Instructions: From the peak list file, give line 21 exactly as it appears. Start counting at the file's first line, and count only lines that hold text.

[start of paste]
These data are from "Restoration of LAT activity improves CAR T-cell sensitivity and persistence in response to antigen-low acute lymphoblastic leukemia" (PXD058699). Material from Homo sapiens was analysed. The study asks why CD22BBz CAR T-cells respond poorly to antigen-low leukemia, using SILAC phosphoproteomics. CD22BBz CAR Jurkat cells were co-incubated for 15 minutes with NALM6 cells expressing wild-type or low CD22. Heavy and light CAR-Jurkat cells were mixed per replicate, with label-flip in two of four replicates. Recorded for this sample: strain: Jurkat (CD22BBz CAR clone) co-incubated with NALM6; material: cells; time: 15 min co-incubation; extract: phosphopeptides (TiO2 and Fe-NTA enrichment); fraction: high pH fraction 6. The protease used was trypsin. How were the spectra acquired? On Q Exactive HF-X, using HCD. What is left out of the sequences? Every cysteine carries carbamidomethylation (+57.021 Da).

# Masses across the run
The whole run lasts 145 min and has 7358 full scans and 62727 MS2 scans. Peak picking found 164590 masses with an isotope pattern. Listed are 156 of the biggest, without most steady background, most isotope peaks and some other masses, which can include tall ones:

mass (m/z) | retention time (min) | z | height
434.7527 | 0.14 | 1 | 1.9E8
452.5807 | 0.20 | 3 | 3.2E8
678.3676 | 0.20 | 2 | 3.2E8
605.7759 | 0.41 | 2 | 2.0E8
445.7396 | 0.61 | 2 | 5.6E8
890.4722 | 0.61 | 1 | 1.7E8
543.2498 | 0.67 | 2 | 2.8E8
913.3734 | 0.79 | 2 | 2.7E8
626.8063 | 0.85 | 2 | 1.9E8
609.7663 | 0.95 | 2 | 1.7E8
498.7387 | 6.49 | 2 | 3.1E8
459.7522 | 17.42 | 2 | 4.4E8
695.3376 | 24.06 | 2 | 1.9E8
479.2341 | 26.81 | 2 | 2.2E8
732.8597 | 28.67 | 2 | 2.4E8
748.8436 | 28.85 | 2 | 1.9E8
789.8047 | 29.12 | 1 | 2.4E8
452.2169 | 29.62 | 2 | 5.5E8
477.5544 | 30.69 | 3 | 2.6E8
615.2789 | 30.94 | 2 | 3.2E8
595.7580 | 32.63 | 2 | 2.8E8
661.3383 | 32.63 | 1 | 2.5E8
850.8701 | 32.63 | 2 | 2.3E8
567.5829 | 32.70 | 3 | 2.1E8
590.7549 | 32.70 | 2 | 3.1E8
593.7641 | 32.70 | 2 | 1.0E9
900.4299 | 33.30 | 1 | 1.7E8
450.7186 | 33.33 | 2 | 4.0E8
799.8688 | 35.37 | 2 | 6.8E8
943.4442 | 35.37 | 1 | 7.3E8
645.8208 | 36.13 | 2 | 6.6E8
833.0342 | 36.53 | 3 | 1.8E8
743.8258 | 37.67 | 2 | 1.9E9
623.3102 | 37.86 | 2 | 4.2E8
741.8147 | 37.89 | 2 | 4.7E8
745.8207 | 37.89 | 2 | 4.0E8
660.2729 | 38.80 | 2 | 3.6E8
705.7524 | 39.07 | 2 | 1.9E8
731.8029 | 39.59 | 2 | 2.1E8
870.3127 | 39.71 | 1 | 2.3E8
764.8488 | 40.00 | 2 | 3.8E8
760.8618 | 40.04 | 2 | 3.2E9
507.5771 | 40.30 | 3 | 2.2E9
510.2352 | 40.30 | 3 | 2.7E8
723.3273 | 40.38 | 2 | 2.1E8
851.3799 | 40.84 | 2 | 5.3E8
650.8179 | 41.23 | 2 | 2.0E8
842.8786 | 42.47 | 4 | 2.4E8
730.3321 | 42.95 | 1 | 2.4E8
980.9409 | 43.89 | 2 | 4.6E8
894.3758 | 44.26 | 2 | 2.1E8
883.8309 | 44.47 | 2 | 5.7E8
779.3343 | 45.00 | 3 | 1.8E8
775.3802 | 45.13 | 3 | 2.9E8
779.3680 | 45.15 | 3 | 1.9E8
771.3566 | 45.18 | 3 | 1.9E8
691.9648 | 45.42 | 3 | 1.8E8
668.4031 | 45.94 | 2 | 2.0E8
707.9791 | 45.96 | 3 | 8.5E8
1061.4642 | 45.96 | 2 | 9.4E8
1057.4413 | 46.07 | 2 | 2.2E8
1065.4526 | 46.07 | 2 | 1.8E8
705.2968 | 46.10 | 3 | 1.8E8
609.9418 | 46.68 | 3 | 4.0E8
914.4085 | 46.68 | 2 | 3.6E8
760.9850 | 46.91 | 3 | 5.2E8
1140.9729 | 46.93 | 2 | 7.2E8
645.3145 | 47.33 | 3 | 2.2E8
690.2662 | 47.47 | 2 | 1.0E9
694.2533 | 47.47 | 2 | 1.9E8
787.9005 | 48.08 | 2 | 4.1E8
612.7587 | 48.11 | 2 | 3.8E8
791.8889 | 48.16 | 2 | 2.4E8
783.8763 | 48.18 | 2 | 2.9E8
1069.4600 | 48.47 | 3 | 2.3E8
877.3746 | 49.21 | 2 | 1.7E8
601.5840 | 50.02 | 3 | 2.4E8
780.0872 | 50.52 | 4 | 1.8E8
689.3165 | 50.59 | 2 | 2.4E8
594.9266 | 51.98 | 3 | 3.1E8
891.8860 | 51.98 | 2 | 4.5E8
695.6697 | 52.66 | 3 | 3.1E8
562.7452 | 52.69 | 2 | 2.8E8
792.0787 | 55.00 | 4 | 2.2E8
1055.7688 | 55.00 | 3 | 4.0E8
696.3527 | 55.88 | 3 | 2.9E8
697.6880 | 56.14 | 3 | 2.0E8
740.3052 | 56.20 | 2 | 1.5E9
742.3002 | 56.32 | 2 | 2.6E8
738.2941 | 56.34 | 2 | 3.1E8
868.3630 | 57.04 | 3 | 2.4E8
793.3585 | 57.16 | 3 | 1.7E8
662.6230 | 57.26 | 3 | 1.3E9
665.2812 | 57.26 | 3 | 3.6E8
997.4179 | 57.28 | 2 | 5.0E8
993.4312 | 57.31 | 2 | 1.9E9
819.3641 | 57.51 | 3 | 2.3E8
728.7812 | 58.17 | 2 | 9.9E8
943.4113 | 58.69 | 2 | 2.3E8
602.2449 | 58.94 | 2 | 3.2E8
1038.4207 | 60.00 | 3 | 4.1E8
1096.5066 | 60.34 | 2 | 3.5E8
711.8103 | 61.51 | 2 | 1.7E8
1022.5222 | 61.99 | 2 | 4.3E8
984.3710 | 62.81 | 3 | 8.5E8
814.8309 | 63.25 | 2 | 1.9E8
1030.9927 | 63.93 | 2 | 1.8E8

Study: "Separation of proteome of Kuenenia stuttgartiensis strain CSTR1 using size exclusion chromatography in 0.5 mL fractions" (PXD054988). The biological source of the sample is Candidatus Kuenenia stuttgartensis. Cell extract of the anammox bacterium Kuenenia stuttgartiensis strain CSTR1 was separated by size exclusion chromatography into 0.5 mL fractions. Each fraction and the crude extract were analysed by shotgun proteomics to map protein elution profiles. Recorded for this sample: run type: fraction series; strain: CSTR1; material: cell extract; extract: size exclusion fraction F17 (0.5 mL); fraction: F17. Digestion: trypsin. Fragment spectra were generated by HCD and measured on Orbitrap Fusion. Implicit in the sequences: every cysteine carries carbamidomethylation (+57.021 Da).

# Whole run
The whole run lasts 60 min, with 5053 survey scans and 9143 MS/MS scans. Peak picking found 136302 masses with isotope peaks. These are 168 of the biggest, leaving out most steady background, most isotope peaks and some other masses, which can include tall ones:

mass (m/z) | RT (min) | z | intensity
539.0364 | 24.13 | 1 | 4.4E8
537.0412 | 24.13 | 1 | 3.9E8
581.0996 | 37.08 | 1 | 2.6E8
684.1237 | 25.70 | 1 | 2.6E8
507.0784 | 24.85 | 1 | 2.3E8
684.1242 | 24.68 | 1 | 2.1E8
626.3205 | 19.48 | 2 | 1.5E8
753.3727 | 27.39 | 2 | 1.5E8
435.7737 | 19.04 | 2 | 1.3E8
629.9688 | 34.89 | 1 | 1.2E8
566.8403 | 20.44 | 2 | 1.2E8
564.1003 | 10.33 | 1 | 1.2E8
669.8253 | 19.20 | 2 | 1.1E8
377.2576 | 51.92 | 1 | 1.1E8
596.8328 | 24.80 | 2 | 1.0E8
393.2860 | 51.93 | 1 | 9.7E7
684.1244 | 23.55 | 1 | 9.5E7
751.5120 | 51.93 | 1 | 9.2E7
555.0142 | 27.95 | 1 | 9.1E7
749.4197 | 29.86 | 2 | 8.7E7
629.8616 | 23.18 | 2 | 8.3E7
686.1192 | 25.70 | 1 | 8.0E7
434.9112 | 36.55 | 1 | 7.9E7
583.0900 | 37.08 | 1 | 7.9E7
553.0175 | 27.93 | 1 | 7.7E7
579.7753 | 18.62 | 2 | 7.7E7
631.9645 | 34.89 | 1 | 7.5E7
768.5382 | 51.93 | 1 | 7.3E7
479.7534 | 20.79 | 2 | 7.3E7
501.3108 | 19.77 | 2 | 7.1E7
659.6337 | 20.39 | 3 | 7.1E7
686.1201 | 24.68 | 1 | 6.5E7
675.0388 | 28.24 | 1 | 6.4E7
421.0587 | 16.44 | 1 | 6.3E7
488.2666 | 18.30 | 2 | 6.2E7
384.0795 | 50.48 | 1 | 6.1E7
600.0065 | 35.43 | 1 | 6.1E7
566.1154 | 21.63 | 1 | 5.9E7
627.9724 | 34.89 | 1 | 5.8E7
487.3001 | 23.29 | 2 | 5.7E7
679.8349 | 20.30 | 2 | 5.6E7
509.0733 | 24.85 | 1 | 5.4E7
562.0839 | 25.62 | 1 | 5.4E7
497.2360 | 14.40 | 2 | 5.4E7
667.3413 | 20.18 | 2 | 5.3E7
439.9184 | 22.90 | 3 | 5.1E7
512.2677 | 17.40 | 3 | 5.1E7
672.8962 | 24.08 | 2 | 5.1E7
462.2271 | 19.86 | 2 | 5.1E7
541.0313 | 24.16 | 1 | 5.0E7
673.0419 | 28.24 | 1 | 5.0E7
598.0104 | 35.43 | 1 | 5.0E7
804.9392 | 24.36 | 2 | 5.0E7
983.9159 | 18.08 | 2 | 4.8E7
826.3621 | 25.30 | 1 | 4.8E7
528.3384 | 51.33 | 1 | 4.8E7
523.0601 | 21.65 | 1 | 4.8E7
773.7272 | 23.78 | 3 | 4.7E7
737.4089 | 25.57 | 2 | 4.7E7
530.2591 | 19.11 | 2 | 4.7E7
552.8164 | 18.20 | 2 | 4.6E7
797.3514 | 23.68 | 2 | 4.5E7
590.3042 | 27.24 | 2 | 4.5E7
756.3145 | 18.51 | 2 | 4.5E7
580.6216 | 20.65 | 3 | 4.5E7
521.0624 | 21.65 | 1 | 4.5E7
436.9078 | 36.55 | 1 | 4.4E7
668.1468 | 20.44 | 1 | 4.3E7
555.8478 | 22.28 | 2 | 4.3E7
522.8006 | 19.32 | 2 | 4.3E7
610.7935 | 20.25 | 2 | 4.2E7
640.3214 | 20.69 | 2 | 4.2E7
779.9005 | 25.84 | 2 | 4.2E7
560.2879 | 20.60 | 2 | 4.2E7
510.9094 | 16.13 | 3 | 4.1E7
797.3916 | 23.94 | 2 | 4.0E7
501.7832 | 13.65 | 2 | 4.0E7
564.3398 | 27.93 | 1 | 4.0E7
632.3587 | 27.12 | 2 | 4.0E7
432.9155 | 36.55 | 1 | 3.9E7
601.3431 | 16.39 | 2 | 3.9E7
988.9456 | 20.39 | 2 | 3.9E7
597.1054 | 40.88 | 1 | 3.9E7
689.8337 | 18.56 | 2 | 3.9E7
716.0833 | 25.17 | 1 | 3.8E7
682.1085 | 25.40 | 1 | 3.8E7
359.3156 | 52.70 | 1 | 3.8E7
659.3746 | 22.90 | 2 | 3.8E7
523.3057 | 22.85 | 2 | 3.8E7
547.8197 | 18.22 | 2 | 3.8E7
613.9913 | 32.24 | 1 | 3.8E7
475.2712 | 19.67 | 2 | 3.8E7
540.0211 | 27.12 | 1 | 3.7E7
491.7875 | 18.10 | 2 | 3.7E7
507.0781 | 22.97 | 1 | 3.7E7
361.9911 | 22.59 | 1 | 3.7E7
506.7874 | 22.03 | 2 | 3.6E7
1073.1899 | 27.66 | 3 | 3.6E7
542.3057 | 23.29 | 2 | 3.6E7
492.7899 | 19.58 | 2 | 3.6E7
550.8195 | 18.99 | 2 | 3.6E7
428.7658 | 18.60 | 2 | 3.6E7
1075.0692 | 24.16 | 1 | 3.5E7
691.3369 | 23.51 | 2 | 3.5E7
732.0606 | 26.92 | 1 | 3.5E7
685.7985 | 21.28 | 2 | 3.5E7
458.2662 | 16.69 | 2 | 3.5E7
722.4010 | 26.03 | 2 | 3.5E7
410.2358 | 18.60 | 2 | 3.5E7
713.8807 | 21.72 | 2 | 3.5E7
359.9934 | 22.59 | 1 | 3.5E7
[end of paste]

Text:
789.8047 | 29.12 | 1 | 2.4E8